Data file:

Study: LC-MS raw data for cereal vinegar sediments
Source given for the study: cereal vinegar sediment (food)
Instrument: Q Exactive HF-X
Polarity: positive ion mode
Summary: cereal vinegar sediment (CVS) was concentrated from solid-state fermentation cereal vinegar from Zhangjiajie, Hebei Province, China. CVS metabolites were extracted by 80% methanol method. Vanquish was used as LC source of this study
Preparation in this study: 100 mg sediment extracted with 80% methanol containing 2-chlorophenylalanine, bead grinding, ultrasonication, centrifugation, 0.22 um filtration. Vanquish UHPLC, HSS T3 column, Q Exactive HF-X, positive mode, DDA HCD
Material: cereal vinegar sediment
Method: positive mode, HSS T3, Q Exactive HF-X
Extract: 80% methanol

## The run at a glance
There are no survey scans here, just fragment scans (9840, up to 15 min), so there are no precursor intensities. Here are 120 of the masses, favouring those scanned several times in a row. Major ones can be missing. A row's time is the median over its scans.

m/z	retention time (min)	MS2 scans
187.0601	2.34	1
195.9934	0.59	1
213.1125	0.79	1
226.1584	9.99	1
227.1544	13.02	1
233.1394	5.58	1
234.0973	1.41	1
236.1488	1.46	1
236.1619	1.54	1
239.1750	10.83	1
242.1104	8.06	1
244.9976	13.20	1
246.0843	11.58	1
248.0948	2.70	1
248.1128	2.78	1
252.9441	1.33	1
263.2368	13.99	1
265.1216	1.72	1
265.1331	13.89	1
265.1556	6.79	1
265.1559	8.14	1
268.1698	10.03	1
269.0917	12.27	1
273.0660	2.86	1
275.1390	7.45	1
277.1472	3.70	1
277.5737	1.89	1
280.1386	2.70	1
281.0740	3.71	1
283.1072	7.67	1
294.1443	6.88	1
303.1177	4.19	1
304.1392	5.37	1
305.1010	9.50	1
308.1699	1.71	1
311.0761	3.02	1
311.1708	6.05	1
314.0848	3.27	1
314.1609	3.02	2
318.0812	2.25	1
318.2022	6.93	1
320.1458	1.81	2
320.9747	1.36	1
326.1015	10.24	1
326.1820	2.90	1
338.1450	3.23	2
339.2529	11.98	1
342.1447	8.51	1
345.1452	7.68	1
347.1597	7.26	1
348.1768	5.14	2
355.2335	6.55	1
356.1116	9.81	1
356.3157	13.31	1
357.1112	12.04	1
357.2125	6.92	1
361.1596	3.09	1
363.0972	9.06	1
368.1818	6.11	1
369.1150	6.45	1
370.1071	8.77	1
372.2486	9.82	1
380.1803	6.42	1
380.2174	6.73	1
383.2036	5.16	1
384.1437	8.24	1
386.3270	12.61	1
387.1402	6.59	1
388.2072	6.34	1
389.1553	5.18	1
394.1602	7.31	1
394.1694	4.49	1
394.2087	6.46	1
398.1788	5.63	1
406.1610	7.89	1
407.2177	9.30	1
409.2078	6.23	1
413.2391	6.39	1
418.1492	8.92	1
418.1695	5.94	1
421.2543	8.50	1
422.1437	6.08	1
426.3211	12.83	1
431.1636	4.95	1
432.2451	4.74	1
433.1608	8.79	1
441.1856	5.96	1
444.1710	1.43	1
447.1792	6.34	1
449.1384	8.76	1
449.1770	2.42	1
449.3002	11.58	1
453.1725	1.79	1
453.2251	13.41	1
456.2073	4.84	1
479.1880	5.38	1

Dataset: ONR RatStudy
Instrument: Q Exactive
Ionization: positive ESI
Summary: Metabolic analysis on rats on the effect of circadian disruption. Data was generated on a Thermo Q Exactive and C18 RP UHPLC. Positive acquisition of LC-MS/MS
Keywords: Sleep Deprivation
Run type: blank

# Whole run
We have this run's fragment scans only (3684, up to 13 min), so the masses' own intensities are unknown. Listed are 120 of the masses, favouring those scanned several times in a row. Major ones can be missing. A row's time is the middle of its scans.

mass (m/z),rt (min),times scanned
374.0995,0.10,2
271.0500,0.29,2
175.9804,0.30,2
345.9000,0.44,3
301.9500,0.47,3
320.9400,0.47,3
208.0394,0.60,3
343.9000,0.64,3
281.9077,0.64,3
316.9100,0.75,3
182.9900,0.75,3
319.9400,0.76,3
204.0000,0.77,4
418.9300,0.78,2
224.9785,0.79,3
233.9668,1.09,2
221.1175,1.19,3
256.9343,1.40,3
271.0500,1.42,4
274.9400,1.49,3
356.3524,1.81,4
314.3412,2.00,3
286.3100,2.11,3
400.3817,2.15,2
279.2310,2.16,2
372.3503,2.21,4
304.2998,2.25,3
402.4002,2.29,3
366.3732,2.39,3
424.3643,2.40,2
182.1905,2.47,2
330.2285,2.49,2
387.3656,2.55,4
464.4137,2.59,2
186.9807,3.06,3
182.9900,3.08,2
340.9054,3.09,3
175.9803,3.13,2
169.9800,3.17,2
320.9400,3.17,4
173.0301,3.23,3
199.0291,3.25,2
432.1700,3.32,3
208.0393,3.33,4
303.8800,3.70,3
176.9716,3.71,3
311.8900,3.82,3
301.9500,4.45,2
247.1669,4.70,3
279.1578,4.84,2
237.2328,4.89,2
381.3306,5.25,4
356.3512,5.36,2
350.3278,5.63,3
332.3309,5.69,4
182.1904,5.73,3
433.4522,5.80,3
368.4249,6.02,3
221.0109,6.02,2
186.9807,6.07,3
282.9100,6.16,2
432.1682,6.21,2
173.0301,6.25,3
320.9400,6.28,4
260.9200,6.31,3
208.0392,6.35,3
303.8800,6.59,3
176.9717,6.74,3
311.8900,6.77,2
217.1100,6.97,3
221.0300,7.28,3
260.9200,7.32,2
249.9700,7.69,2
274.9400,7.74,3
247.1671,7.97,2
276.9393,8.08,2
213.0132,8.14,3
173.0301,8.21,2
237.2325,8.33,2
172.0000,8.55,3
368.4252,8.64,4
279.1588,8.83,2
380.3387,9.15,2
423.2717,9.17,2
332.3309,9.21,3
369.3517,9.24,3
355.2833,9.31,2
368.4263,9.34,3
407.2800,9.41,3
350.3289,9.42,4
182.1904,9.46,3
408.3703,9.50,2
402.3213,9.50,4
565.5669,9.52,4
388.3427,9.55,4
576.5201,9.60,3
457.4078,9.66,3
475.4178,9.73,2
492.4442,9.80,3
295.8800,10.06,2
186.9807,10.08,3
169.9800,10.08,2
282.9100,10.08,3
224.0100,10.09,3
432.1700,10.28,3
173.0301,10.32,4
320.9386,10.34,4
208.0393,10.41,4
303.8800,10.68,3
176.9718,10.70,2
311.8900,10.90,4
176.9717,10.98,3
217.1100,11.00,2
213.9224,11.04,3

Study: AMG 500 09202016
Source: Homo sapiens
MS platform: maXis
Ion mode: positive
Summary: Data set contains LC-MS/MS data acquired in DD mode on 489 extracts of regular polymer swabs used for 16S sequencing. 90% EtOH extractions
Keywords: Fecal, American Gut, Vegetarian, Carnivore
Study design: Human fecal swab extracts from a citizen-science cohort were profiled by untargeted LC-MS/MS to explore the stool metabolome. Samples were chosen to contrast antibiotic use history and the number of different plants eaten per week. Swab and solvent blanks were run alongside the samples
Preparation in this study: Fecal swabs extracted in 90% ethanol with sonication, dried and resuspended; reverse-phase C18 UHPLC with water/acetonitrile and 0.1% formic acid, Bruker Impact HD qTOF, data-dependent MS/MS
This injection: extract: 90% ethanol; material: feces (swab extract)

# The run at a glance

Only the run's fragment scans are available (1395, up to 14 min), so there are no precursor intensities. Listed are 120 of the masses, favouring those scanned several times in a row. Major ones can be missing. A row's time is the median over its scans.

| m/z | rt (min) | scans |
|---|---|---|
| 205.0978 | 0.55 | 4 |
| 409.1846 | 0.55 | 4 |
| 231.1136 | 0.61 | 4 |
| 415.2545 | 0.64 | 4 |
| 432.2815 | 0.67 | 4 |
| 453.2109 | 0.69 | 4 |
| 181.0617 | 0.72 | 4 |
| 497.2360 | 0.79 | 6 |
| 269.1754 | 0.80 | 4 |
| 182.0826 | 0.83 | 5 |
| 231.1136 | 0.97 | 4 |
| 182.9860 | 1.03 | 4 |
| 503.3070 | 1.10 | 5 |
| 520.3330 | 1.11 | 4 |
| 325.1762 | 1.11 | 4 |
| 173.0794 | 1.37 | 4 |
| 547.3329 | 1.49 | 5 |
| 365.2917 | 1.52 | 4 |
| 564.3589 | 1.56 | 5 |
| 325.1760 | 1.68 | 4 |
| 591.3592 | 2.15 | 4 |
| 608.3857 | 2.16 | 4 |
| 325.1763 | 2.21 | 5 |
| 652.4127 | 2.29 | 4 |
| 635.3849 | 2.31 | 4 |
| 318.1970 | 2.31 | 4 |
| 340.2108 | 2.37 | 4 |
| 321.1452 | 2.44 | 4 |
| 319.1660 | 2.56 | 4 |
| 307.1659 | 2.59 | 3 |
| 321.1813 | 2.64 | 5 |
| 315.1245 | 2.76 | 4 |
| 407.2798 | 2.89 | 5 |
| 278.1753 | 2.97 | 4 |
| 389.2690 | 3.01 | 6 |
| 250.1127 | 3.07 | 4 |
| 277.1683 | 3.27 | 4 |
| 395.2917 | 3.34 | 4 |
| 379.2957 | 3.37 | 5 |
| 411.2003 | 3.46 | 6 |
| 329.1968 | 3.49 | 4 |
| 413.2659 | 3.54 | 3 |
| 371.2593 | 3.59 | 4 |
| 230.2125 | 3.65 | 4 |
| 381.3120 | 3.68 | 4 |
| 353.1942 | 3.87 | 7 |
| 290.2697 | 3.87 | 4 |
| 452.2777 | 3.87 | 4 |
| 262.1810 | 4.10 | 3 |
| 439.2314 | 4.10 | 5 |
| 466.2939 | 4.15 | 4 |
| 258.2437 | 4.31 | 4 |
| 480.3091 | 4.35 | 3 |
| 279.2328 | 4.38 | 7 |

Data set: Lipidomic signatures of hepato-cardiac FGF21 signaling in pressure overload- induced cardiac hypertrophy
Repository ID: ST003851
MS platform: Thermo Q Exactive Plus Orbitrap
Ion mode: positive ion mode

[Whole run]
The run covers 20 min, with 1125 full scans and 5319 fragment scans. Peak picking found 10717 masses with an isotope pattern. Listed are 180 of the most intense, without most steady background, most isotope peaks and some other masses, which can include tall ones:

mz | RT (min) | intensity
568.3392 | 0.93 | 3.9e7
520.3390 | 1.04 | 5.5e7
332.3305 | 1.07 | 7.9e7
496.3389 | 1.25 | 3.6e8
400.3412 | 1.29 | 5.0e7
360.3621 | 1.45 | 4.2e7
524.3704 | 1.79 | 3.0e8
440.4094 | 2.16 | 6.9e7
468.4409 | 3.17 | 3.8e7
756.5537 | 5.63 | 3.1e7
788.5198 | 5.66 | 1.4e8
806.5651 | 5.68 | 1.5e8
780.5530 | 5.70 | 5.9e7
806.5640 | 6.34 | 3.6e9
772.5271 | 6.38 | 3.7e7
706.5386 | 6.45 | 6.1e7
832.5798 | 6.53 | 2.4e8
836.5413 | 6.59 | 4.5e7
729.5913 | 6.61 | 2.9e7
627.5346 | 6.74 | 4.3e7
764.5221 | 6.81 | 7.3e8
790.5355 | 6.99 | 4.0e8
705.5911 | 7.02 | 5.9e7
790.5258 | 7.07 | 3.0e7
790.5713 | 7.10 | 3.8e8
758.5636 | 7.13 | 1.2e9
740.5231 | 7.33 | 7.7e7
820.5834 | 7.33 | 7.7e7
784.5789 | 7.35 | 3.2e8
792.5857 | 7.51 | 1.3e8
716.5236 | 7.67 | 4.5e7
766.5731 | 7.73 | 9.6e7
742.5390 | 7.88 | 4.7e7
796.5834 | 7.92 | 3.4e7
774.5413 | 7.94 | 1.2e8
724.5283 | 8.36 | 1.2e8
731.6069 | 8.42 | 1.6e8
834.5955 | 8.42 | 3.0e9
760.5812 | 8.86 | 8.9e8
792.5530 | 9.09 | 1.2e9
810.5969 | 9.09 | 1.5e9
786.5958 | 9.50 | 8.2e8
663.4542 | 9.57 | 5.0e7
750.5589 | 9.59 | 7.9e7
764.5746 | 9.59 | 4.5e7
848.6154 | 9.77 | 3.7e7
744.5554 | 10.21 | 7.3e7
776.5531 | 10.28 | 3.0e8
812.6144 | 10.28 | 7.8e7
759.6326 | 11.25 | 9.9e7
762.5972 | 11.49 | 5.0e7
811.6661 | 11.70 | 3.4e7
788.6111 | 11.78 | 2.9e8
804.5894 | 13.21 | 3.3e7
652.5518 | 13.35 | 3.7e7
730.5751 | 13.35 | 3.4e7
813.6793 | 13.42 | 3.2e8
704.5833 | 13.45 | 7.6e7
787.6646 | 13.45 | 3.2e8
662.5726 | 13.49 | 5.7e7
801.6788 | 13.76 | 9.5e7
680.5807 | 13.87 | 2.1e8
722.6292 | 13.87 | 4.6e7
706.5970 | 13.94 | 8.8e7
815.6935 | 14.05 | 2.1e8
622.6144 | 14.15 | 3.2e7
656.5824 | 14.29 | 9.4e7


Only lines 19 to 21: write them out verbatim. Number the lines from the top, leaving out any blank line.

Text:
234.0973	1.41	1
236.1488	1.46	1
236.1619	1.54	1